Why is this a big deal? Lets let the lead author, Ben Santer, explain the key findings (from new media Science Daily):
Our key findings were as follows:And the reason this is important from Dr. Santer:
1. Despite the relatively short length (19 years) of the observed water vapor data, we were able to identify a "fingerprint" of human activities in this observational record.
2. Unlike most previous "fingerprint" work, our study used results from virtually all of the world's major climate models. We showed that our identification of a human "fingerprint" in satellite-based water vapor records was robust to current uncertainties in climate models.
3. The model results enabled us to "disentangle" the contributions of different factors to the overall increase in water vapor. We found that in climate models, this increase in water vapor was primarily due to human-caused increases in greenhouse gases.
4. Bottom line: our results suggest that there is an emerging signal of human activities in the moisture content of Earth's atmosphere. The climate system is telling us a consistent story. The observed changes in temperature, moisture, and atmospheric circulation fit together in an internally- and physically consistent way.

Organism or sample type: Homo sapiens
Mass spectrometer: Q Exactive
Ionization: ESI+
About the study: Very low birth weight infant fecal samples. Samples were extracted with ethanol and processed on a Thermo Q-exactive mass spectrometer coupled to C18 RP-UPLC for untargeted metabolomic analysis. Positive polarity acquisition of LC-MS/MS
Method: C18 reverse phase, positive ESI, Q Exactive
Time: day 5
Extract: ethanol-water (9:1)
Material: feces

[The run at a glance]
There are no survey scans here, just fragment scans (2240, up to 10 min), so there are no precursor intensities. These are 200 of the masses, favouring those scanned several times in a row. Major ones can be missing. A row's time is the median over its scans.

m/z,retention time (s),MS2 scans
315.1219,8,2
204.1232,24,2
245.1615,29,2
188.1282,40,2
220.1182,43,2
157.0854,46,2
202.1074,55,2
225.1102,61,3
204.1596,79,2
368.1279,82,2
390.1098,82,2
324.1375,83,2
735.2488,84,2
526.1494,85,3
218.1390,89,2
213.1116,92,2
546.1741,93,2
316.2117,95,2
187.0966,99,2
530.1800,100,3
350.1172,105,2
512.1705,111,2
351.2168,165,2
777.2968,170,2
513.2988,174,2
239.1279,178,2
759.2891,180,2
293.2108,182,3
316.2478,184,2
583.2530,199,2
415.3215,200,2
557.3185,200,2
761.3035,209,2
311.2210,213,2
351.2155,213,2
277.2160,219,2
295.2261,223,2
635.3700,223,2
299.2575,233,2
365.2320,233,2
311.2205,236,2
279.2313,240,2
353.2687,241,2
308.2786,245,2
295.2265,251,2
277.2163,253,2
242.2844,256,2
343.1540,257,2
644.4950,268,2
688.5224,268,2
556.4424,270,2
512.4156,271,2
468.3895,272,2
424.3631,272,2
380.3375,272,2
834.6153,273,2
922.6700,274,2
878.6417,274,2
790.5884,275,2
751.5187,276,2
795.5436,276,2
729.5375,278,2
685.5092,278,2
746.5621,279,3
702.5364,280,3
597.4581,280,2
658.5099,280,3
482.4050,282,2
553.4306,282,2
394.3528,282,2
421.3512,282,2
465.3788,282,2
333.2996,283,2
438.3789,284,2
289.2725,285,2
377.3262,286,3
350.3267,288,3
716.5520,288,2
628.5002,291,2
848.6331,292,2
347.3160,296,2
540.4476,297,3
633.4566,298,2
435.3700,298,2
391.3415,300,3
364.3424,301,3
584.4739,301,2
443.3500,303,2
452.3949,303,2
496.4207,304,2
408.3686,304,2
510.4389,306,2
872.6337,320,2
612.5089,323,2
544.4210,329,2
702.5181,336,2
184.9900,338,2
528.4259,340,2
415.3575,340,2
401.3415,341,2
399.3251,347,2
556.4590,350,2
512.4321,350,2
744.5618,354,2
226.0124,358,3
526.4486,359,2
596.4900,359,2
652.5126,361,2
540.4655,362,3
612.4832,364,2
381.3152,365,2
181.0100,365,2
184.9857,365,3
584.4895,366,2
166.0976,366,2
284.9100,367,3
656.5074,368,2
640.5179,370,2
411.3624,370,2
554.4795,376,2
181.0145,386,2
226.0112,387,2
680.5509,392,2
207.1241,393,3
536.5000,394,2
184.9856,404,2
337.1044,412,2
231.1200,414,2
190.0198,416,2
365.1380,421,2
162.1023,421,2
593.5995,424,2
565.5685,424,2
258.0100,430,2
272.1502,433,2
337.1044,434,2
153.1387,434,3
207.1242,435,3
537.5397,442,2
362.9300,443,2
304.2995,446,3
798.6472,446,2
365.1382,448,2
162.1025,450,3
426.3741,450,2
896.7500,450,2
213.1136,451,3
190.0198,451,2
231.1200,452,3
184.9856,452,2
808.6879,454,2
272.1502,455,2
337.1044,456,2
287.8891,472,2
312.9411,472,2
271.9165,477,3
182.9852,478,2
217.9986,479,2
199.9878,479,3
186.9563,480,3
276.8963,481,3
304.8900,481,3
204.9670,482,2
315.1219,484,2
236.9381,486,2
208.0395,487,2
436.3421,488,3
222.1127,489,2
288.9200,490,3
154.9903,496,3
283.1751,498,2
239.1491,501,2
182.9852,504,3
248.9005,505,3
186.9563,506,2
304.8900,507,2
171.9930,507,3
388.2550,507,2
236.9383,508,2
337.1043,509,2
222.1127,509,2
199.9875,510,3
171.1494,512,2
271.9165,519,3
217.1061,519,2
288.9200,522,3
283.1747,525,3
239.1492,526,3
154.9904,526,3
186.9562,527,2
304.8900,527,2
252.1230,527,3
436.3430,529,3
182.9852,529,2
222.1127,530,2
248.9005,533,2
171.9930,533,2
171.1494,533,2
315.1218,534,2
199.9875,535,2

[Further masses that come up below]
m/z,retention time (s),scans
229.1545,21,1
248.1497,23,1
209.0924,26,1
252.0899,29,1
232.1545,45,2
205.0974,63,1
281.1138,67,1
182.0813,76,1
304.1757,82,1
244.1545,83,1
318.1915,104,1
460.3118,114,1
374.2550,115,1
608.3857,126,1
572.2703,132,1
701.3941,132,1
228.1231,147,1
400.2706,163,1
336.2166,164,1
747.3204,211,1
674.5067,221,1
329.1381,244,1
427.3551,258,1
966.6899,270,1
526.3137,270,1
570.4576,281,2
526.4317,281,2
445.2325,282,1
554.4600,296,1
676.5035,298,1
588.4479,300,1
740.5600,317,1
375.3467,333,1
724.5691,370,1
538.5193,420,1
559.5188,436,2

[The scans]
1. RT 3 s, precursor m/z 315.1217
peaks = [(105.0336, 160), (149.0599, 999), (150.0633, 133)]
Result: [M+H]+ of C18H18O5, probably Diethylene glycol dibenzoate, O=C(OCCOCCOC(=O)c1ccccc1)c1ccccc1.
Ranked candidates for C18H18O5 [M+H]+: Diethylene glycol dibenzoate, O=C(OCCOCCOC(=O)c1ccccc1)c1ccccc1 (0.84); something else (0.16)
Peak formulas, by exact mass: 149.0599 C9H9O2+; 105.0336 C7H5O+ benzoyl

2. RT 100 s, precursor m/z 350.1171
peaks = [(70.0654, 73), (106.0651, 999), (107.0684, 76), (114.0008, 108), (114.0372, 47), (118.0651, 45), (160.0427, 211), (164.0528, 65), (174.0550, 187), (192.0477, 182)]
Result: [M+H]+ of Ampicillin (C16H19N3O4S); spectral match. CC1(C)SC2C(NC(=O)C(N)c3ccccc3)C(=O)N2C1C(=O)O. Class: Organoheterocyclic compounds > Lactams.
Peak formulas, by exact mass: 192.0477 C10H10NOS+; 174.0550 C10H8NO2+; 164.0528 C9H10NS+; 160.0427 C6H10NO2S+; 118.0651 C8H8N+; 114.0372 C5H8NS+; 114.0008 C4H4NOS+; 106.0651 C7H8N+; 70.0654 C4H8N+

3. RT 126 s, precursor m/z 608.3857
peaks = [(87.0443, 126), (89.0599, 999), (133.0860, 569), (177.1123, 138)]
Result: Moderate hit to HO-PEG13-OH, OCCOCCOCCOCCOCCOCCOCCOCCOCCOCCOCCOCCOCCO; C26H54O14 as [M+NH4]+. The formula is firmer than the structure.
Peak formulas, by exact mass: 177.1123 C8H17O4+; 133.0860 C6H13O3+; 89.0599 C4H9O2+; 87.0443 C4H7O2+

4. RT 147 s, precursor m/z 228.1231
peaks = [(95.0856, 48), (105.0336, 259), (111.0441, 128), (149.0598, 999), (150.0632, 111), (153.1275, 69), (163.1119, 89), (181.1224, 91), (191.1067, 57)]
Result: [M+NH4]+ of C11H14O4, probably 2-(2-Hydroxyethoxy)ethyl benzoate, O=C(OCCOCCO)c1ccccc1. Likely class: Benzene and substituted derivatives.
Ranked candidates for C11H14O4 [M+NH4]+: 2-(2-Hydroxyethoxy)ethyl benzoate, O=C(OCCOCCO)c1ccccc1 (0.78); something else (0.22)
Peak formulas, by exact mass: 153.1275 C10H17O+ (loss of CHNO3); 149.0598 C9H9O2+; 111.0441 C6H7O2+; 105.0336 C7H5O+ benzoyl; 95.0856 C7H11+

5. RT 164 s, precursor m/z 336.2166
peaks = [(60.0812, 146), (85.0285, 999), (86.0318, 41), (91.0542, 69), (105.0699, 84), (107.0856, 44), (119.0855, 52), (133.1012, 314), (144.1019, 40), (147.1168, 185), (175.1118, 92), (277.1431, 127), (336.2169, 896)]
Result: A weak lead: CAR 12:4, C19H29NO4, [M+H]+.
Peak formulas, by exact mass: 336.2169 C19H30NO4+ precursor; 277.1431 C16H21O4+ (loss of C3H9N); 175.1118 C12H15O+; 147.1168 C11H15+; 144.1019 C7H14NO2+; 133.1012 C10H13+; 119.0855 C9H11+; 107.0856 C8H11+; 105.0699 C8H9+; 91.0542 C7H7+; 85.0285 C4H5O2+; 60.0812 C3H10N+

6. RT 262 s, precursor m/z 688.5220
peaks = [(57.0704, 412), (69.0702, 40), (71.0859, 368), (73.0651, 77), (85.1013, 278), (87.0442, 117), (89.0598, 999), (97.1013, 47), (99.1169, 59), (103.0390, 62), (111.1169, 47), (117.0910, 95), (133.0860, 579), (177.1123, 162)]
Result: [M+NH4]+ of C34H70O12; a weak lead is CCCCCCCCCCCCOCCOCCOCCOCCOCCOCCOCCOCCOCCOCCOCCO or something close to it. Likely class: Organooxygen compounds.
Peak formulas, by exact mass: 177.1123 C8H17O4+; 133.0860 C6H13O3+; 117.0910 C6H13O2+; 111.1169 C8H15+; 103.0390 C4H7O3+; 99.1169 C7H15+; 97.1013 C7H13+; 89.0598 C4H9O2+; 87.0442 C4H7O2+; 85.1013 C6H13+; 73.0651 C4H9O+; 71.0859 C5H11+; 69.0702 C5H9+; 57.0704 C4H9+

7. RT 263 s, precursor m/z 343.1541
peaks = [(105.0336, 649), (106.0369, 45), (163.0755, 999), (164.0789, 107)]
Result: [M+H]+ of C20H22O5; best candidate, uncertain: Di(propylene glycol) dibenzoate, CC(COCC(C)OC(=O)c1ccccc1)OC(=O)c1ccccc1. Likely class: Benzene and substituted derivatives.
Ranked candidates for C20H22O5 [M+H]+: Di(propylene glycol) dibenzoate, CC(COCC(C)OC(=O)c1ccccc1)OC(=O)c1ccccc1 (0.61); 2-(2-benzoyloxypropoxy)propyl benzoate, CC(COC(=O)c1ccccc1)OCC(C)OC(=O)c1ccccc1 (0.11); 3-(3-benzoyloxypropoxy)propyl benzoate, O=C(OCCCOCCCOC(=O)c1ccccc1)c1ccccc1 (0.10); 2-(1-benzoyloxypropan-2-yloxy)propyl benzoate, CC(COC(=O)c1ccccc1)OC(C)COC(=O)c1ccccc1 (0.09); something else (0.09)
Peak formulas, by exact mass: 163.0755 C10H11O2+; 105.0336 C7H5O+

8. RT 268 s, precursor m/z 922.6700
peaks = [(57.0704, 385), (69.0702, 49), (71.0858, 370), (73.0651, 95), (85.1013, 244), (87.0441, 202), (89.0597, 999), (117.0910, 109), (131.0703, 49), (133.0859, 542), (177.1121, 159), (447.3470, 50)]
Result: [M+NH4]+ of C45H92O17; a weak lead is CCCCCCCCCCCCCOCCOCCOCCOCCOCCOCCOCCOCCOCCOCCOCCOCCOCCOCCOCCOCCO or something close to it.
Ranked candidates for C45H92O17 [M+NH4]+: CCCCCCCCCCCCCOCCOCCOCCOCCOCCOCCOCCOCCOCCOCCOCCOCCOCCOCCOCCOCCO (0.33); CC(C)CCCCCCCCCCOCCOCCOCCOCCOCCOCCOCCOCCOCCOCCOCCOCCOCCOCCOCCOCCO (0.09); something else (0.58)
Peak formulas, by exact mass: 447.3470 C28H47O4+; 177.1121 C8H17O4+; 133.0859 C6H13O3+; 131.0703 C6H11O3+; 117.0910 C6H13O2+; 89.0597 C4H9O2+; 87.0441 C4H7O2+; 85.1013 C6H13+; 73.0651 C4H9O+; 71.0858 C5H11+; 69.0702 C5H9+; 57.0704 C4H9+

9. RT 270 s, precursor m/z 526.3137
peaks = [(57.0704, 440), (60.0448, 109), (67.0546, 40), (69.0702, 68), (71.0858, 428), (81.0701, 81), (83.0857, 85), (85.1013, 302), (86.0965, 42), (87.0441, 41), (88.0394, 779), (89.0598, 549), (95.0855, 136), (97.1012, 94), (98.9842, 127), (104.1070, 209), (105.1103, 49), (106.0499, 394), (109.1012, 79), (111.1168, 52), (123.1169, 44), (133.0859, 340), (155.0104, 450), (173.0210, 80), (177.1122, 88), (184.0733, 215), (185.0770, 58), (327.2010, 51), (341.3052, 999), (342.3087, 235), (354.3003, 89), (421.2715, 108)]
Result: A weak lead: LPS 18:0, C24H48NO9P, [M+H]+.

One persistent criticism of the "discernible human influence" findings of previous IPCC assessments is that such conclusions were largely based on "fingerprint" studies which relied heavily on surface temperature changes.
The thrust of the criticism was this:
"If there really is a signal of human activities lurking in the climate system, it should be manifest in many different climate variables, and not in surface temperature alone."
Our study helps to refute this criticism, and shows that we have now moved well beyond "temperature only" fingerprint studies.
Here's the press release from Lawrence Livermore National Lab.
About all I can find is coverage in the San Jose Mercury News and brief mention in United Press International. This would have been great to mention during the Bush and U.N. meeting's coverage the following week.